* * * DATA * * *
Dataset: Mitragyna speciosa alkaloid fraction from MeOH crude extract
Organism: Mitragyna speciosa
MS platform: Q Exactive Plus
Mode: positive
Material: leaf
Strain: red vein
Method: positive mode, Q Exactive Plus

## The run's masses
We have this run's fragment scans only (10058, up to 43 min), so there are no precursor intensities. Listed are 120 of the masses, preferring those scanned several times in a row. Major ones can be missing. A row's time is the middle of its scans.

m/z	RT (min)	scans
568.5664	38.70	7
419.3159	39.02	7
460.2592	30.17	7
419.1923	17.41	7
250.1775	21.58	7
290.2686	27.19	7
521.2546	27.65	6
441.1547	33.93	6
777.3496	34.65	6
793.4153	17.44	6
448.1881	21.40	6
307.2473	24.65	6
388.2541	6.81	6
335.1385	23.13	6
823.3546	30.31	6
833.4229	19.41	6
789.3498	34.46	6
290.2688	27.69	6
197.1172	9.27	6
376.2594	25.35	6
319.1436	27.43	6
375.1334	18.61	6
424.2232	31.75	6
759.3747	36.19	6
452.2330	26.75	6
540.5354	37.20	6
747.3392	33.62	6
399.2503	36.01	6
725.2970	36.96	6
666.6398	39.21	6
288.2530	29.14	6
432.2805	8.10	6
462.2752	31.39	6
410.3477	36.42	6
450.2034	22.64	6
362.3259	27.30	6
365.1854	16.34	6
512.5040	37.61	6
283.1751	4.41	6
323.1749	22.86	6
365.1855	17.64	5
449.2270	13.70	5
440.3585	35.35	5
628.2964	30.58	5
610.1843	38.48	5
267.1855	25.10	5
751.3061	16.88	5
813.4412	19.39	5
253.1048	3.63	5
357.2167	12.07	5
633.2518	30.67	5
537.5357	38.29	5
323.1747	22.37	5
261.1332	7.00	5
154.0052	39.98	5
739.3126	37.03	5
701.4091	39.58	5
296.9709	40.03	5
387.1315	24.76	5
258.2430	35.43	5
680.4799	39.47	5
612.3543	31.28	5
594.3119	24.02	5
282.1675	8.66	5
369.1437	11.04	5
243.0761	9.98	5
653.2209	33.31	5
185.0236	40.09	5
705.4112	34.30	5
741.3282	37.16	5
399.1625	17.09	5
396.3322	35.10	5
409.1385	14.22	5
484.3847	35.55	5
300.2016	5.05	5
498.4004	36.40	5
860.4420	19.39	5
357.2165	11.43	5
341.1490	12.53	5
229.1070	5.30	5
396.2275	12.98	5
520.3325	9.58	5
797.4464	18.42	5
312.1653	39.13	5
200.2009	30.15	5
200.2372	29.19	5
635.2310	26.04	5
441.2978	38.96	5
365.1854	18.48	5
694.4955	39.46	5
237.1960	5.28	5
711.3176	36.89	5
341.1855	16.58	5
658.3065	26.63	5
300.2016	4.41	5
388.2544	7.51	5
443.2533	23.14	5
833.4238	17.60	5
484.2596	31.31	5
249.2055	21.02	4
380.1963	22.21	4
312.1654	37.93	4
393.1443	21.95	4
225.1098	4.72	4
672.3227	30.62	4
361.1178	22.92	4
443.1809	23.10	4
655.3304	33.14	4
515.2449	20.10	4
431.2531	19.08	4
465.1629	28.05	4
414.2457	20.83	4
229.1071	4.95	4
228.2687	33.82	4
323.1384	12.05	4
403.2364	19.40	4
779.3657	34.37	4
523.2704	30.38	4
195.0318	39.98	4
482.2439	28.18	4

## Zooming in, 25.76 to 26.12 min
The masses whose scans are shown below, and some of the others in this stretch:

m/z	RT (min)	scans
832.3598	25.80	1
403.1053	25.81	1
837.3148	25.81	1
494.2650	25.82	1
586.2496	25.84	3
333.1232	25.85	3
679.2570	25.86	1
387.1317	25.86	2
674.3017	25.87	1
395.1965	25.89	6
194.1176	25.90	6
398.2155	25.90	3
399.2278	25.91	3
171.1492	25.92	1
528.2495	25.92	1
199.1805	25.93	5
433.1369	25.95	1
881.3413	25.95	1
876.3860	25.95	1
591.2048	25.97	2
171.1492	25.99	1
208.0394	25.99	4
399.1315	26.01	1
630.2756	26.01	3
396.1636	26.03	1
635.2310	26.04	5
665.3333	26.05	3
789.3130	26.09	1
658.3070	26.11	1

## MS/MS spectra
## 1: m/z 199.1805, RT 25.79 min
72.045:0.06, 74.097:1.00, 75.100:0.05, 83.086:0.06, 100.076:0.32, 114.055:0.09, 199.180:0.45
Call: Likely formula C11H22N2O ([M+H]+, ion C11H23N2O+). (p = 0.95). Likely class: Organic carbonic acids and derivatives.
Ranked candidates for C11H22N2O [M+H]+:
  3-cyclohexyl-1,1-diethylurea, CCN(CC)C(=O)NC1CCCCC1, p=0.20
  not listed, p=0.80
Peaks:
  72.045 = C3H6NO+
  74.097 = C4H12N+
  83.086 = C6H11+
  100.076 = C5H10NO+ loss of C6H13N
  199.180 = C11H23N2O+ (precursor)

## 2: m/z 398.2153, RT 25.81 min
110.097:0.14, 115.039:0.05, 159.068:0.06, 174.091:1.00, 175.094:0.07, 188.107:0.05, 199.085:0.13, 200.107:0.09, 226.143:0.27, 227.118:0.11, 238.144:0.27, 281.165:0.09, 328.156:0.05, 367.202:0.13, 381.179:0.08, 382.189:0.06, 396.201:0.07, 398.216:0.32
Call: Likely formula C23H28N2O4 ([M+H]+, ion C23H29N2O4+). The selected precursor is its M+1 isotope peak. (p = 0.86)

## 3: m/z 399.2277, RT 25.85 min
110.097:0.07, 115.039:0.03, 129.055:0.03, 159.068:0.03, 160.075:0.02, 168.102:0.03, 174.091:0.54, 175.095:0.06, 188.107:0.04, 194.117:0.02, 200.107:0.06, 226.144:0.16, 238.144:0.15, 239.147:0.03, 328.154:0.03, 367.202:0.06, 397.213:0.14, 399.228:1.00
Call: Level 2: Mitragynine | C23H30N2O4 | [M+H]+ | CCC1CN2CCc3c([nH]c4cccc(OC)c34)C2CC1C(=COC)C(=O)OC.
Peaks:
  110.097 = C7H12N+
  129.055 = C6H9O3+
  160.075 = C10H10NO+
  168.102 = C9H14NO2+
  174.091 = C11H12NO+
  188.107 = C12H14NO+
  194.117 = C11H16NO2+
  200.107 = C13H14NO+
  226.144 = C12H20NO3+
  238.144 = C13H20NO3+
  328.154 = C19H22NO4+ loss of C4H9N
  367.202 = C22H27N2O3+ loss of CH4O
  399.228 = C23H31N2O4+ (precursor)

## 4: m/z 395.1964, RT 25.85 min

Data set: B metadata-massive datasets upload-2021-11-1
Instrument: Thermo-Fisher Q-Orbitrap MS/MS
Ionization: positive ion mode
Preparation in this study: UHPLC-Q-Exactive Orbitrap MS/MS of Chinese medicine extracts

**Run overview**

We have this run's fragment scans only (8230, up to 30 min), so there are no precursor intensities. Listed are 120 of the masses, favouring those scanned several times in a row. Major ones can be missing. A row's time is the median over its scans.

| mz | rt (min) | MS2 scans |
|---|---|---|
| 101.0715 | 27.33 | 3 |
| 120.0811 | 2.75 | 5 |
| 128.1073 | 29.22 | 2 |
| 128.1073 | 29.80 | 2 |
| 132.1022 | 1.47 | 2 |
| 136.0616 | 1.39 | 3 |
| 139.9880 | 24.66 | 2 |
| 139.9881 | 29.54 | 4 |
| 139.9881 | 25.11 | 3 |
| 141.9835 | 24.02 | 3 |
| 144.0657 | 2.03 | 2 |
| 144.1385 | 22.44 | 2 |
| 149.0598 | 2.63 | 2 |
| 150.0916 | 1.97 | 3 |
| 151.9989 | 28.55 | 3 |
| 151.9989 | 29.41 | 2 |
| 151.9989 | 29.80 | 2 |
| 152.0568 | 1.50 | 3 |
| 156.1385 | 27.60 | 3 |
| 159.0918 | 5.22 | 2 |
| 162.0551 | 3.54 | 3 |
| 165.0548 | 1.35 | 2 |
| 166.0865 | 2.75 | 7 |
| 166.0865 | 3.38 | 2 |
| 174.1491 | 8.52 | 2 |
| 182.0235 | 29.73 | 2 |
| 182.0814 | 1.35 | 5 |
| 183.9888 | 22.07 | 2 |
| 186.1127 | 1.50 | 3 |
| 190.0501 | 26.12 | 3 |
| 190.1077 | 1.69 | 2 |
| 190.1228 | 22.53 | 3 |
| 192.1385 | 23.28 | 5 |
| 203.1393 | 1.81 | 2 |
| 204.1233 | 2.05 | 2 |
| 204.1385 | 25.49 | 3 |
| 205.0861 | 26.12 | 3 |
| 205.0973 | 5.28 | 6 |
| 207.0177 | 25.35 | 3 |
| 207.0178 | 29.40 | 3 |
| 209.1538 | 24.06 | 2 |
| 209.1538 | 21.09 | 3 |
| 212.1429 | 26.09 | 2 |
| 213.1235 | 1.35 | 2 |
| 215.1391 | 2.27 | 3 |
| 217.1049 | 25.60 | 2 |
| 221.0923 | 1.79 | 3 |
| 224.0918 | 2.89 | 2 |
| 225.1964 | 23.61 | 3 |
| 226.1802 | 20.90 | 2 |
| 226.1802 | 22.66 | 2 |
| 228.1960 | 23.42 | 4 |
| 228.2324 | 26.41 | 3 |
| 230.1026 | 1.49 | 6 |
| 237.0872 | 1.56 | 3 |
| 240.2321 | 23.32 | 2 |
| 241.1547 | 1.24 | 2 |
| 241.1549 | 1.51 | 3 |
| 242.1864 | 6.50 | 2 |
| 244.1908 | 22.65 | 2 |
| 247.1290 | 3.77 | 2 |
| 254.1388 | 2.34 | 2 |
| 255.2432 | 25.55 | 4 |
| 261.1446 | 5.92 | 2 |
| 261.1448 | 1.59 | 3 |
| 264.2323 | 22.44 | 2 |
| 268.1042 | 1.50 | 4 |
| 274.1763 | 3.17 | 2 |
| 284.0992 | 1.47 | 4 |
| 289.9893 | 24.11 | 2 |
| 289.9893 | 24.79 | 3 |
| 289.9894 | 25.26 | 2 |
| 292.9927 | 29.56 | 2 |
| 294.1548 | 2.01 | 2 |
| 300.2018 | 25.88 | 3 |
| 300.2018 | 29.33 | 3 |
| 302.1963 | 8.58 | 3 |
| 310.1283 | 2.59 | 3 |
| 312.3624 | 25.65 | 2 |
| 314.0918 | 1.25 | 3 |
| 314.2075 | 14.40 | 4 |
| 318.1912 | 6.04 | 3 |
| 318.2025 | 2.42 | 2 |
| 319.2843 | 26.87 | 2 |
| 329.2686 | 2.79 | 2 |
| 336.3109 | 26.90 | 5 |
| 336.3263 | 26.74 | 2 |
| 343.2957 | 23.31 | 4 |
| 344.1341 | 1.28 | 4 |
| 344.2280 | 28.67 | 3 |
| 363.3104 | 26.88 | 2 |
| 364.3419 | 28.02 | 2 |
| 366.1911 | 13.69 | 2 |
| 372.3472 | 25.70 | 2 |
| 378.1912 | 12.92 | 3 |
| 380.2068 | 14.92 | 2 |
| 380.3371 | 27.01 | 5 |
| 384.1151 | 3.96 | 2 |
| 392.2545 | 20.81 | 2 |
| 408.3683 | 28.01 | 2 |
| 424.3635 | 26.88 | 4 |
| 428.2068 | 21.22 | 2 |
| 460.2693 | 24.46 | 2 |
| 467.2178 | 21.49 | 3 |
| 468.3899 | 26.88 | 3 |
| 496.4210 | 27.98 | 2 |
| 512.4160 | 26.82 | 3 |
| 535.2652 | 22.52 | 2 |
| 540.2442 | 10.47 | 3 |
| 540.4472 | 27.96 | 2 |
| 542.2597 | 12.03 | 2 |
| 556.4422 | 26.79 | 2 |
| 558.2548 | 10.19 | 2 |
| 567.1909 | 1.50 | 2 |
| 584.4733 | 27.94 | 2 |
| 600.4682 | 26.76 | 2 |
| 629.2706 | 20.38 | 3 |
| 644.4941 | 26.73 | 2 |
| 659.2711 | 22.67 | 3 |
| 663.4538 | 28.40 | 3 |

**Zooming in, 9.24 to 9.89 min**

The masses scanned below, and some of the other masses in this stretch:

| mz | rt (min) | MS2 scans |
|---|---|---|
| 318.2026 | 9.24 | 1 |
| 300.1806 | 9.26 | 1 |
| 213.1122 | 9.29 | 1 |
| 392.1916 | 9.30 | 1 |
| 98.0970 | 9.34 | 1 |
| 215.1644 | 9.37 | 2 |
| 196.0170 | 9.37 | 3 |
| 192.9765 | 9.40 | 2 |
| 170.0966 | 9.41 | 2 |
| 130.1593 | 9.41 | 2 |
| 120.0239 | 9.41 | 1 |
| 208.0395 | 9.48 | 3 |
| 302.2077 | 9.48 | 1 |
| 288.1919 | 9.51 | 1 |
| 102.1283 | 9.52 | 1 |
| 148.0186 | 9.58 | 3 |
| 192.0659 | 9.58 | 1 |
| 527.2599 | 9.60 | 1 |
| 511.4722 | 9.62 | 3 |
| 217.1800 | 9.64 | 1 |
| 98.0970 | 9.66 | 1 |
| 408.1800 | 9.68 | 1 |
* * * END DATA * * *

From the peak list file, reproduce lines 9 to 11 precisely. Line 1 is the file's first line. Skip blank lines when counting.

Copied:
We have this run's fragment scans only (10058, up to 43 min), so there are no precursor intensities. Listed are 120 of the masses, preferring those scanned several times in a row. Major ones can be missing. A row's time is the middle of its scans.

m/z	RT (min)	scans
568.5664	38.70	7